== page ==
the materials used at the Auditorium jobsite. He also could not differentiate between
products that allegedly contained asbestos and those that did not. Finally, as to the Hotel
jobsite, Casey did not know whether Perini was even the general contractor at that site.”
(Id. at pp. 1225-1226.) “Casey’s deposition made clear that he had no knowledge about
whether any of the products that others used or disturbed in his presence contained
asbestos.” (Id. at p. 1229.) “Notably absent [from the expert’s opinion that Casey was
exposed to asbestos] [was] any factual support for the proposition that the challenged
jobsites contained asbestos during the relevant time period. . . . [¶] Here, as well,
plaintiffs did not produce any evidence that the dust and debris Casey allegedly was
exposed to by Perini workers contained asbestos.” (Id. at p. 1233.)
Similarly, in Miranda v. Bomel Construction Co., Inc. (2010) 187 Cal.App.4th
1326, the plaintiff claimed he had contracted an infectious fungal disease, called “Valley
Fever,” from his exposure to contaminated soil placed in a vacant lot near his place of
work referred to as “Dumbo Downs.” (Id. pp. 1328-1329.) In rejecting as speculative the
sufficiency of plaintiff’s evidence of causation and upholding summary judgment in
favor of the contractors that placed the soil at that site, the court concluded: “Miranda
submitted evidence the soil, and sometimes the air, in Southern California is known to
contain the pathogen causing his disease. This is evidence from which the jury could link
dust inhalation in Southern California and his Valley Fever. However, there was no
circumstantial evidence from which the jury could reasonably infer Dumbo Downs, as
opposed to any other specific dirt pile, was the source of the Cocci fungal spore that
infected Miranda. Dumbo Downs was only one of many reasonably possible sources of
dust that may have contained the pathogen.” (Id. at p. 1342.) While there was no
evidence in that case that the soil deposited by the defendants was the contaminated soil
that caused or contributed to cause the plaintiff’s cancer, the court reaffirmed that
“ ‘[P]laintiffs may prove causation in asbestos-related cancer cases by demonstrating that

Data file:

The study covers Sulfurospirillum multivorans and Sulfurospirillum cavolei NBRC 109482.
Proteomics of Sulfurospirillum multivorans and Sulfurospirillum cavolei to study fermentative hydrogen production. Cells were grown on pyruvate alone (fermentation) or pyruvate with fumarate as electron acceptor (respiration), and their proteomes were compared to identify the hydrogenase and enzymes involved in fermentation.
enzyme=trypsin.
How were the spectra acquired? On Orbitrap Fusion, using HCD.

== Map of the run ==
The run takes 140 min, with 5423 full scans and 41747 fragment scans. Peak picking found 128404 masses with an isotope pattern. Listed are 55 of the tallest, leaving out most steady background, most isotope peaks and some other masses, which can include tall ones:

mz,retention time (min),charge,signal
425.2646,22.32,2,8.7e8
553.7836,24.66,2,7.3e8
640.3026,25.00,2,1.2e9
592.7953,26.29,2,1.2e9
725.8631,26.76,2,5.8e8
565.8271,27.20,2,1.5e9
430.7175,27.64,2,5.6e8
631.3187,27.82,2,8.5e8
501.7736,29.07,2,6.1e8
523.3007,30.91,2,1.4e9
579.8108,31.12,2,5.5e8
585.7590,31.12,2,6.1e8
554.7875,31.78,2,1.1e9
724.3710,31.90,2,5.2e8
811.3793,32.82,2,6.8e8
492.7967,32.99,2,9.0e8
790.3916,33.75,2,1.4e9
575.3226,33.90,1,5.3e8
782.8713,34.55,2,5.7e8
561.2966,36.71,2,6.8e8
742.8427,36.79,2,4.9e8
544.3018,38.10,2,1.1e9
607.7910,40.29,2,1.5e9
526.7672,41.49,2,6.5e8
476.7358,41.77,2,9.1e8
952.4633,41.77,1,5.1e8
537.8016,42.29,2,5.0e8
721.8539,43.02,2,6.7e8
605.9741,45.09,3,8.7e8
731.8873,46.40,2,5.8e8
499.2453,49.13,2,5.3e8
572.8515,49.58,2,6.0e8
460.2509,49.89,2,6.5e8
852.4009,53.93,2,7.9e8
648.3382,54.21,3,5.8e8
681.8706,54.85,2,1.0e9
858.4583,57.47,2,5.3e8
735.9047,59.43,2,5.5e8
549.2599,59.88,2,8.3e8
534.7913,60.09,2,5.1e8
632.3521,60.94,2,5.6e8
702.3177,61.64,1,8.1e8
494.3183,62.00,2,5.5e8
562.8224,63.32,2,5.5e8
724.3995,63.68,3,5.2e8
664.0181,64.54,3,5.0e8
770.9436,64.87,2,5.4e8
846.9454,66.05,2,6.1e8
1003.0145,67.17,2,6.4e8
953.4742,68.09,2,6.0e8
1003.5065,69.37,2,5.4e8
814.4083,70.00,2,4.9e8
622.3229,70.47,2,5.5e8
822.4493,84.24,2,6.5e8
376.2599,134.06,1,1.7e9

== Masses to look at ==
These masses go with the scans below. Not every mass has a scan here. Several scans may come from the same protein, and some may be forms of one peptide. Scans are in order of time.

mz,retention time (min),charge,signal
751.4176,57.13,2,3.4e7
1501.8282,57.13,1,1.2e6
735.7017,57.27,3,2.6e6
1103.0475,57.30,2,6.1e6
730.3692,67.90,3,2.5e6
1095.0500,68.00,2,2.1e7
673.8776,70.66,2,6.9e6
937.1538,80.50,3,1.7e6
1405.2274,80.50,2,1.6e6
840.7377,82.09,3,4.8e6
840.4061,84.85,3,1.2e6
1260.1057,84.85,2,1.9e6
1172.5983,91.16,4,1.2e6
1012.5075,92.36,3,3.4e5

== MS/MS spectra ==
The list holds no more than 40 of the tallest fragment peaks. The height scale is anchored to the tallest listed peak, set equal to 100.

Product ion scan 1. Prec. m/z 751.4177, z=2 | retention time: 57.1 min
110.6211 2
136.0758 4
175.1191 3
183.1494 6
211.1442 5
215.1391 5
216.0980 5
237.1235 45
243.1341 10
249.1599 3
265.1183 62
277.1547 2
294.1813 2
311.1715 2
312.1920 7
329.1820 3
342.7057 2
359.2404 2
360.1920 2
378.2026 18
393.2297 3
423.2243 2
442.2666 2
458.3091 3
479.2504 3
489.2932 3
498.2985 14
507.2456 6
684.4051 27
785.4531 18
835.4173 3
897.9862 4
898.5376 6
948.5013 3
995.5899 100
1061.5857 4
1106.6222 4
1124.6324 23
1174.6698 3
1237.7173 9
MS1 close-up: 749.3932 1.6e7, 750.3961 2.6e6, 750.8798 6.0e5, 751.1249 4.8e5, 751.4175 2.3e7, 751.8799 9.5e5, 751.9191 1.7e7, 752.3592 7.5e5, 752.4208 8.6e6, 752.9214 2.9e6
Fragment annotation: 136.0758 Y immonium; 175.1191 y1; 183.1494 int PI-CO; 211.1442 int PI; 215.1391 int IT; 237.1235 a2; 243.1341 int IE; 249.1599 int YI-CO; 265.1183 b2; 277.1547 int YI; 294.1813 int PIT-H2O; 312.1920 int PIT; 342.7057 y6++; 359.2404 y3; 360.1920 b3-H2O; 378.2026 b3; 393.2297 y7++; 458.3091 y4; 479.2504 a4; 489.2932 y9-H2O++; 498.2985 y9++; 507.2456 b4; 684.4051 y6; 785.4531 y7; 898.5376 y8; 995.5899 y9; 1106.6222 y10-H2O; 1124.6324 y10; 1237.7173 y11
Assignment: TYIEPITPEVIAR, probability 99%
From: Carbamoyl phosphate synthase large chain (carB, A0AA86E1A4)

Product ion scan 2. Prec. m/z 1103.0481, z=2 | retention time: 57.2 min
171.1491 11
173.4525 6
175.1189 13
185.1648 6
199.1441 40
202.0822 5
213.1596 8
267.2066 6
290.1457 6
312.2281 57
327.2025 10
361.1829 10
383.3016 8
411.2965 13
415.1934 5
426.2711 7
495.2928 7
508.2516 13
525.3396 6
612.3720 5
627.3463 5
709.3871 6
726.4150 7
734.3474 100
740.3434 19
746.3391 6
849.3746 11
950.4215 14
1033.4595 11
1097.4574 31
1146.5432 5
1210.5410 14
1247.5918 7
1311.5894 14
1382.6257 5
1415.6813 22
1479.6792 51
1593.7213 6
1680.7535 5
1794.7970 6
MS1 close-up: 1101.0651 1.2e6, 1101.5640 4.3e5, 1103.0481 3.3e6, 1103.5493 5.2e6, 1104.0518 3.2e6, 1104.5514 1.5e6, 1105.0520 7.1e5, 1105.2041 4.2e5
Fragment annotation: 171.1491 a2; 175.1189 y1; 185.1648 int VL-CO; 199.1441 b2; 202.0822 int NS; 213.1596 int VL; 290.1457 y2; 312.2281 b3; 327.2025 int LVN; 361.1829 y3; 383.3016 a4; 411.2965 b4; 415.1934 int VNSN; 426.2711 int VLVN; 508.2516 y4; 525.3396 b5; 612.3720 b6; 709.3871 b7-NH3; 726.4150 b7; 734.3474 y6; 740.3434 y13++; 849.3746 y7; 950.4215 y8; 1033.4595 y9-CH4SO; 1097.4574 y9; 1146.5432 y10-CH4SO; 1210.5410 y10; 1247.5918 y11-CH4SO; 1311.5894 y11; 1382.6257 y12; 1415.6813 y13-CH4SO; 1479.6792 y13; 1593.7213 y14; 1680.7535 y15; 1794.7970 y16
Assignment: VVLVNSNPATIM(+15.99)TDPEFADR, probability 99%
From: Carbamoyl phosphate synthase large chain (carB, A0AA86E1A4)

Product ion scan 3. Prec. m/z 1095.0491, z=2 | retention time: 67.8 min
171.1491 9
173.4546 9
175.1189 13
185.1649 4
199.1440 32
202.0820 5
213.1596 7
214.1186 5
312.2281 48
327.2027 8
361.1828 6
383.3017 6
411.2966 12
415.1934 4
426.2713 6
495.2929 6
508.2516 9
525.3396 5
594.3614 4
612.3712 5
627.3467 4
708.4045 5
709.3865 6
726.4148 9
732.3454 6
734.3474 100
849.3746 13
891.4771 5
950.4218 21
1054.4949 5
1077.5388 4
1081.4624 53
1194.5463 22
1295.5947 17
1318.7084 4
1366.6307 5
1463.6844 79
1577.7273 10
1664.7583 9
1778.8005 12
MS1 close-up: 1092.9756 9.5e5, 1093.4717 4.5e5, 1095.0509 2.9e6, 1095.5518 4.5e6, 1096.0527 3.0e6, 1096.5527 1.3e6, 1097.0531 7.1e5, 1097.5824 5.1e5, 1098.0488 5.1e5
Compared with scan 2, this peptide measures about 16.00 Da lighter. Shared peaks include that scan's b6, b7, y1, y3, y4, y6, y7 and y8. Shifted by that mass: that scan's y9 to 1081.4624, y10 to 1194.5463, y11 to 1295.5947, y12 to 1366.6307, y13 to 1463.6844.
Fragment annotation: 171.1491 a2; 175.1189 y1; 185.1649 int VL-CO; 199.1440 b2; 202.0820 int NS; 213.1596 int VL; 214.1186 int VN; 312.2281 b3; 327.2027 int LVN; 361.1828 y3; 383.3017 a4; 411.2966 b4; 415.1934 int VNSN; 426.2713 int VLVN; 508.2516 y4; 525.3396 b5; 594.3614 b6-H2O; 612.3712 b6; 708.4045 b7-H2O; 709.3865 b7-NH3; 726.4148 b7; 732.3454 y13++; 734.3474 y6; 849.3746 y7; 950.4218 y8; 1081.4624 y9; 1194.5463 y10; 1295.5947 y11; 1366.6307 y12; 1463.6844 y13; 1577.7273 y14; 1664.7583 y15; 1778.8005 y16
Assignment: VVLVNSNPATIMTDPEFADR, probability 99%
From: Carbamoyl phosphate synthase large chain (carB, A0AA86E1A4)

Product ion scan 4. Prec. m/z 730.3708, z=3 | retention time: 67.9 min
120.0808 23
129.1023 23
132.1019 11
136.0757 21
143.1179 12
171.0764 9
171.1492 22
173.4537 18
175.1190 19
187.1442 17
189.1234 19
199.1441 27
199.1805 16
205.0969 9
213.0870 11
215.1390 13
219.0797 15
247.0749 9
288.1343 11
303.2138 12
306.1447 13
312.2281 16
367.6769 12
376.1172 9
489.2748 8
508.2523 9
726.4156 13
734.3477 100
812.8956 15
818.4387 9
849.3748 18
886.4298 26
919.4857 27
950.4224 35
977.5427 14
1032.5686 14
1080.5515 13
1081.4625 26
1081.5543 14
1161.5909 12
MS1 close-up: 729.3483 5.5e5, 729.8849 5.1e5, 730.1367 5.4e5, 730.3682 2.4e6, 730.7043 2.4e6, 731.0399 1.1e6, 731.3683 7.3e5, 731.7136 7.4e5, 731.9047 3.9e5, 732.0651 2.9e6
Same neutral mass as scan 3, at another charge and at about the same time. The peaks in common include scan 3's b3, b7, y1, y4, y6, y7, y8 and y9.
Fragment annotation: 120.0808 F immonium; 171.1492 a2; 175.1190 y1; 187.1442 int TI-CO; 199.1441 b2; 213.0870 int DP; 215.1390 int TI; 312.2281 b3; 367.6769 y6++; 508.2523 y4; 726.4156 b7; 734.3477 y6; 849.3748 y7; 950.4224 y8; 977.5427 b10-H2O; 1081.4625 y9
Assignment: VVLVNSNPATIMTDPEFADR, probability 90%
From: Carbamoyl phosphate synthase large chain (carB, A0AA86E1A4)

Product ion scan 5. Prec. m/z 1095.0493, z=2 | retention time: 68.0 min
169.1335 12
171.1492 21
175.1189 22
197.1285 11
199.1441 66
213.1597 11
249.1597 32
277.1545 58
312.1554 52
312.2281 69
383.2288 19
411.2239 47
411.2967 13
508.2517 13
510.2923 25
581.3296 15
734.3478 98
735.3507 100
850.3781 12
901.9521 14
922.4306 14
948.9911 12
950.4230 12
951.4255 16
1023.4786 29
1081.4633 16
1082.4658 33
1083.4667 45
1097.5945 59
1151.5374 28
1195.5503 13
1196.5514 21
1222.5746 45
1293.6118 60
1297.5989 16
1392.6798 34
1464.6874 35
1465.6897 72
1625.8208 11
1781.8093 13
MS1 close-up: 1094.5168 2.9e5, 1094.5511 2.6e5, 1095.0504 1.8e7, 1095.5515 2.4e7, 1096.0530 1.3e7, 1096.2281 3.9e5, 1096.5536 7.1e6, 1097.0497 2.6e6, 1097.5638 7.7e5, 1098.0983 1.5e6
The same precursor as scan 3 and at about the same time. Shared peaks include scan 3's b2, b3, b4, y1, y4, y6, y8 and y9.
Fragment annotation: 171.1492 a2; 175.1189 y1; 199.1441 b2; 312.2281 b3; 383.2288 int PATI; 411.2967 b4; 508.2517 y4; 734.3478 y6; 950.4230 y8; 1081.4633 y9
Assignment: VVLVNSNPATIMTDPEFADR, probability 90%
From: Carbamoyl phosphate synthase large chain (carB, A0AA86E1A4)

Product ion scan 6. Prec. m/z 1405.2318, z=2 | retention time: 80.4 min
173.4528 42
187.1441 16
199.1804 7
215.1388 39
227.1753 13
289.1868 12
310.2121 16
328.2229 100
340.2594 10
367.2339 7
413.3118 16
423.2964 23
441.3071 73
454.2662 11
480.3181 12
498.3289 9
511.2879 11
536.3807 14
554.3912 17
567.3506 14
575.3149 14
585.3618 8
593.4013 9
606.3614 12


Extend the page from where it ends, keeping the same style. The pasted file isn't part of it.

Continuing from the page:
the plaintiff's exposure to defendant's asbestos-containing product in reasonable medical
probability was a substantial factor in contributing to the aggregate dose of asbestos the
plaintiff or decedent inhaled or ingested, and hence to the risk of developing asbestosrelated
cancer.’ ” (Id. at p. 1338.)
In the present case, unlike those cited in support of the summary judgment, there is
no question that plaintiff was exposed to the product alleged to contain the asbestos. The
undisputed evidence is that for some 20 years plaintiff regularly applied Cashmere
Bouquet to her body. The only question here is whether the Cashmere Bouquet contained
asbestos. As to that critical issue, while Colgate has produced evidence tending to show
that it did not, the testimony of Fitzgerald unquestionably creates a triable issue that it
did, without considering any of plaintiff’s other evidence.
Because plaintiff has produced evidence creating a triable issue of fact on the
critical issue disputed by Colgate, summary judgment should not have been granted and
the judgment must be reversed.

Outcome: The judgment is reversed.2

2 The request for judicial notice of trial court proceedings and rulings in other cases is denied. An unpublished decision from another division of this court has also been brought to our attention. While the unpublished opinion may not be cited (Cal. Rules of Court, rule 8.115(a)), we note that there are many distinctions between the facts and evidence in that case and in the present case.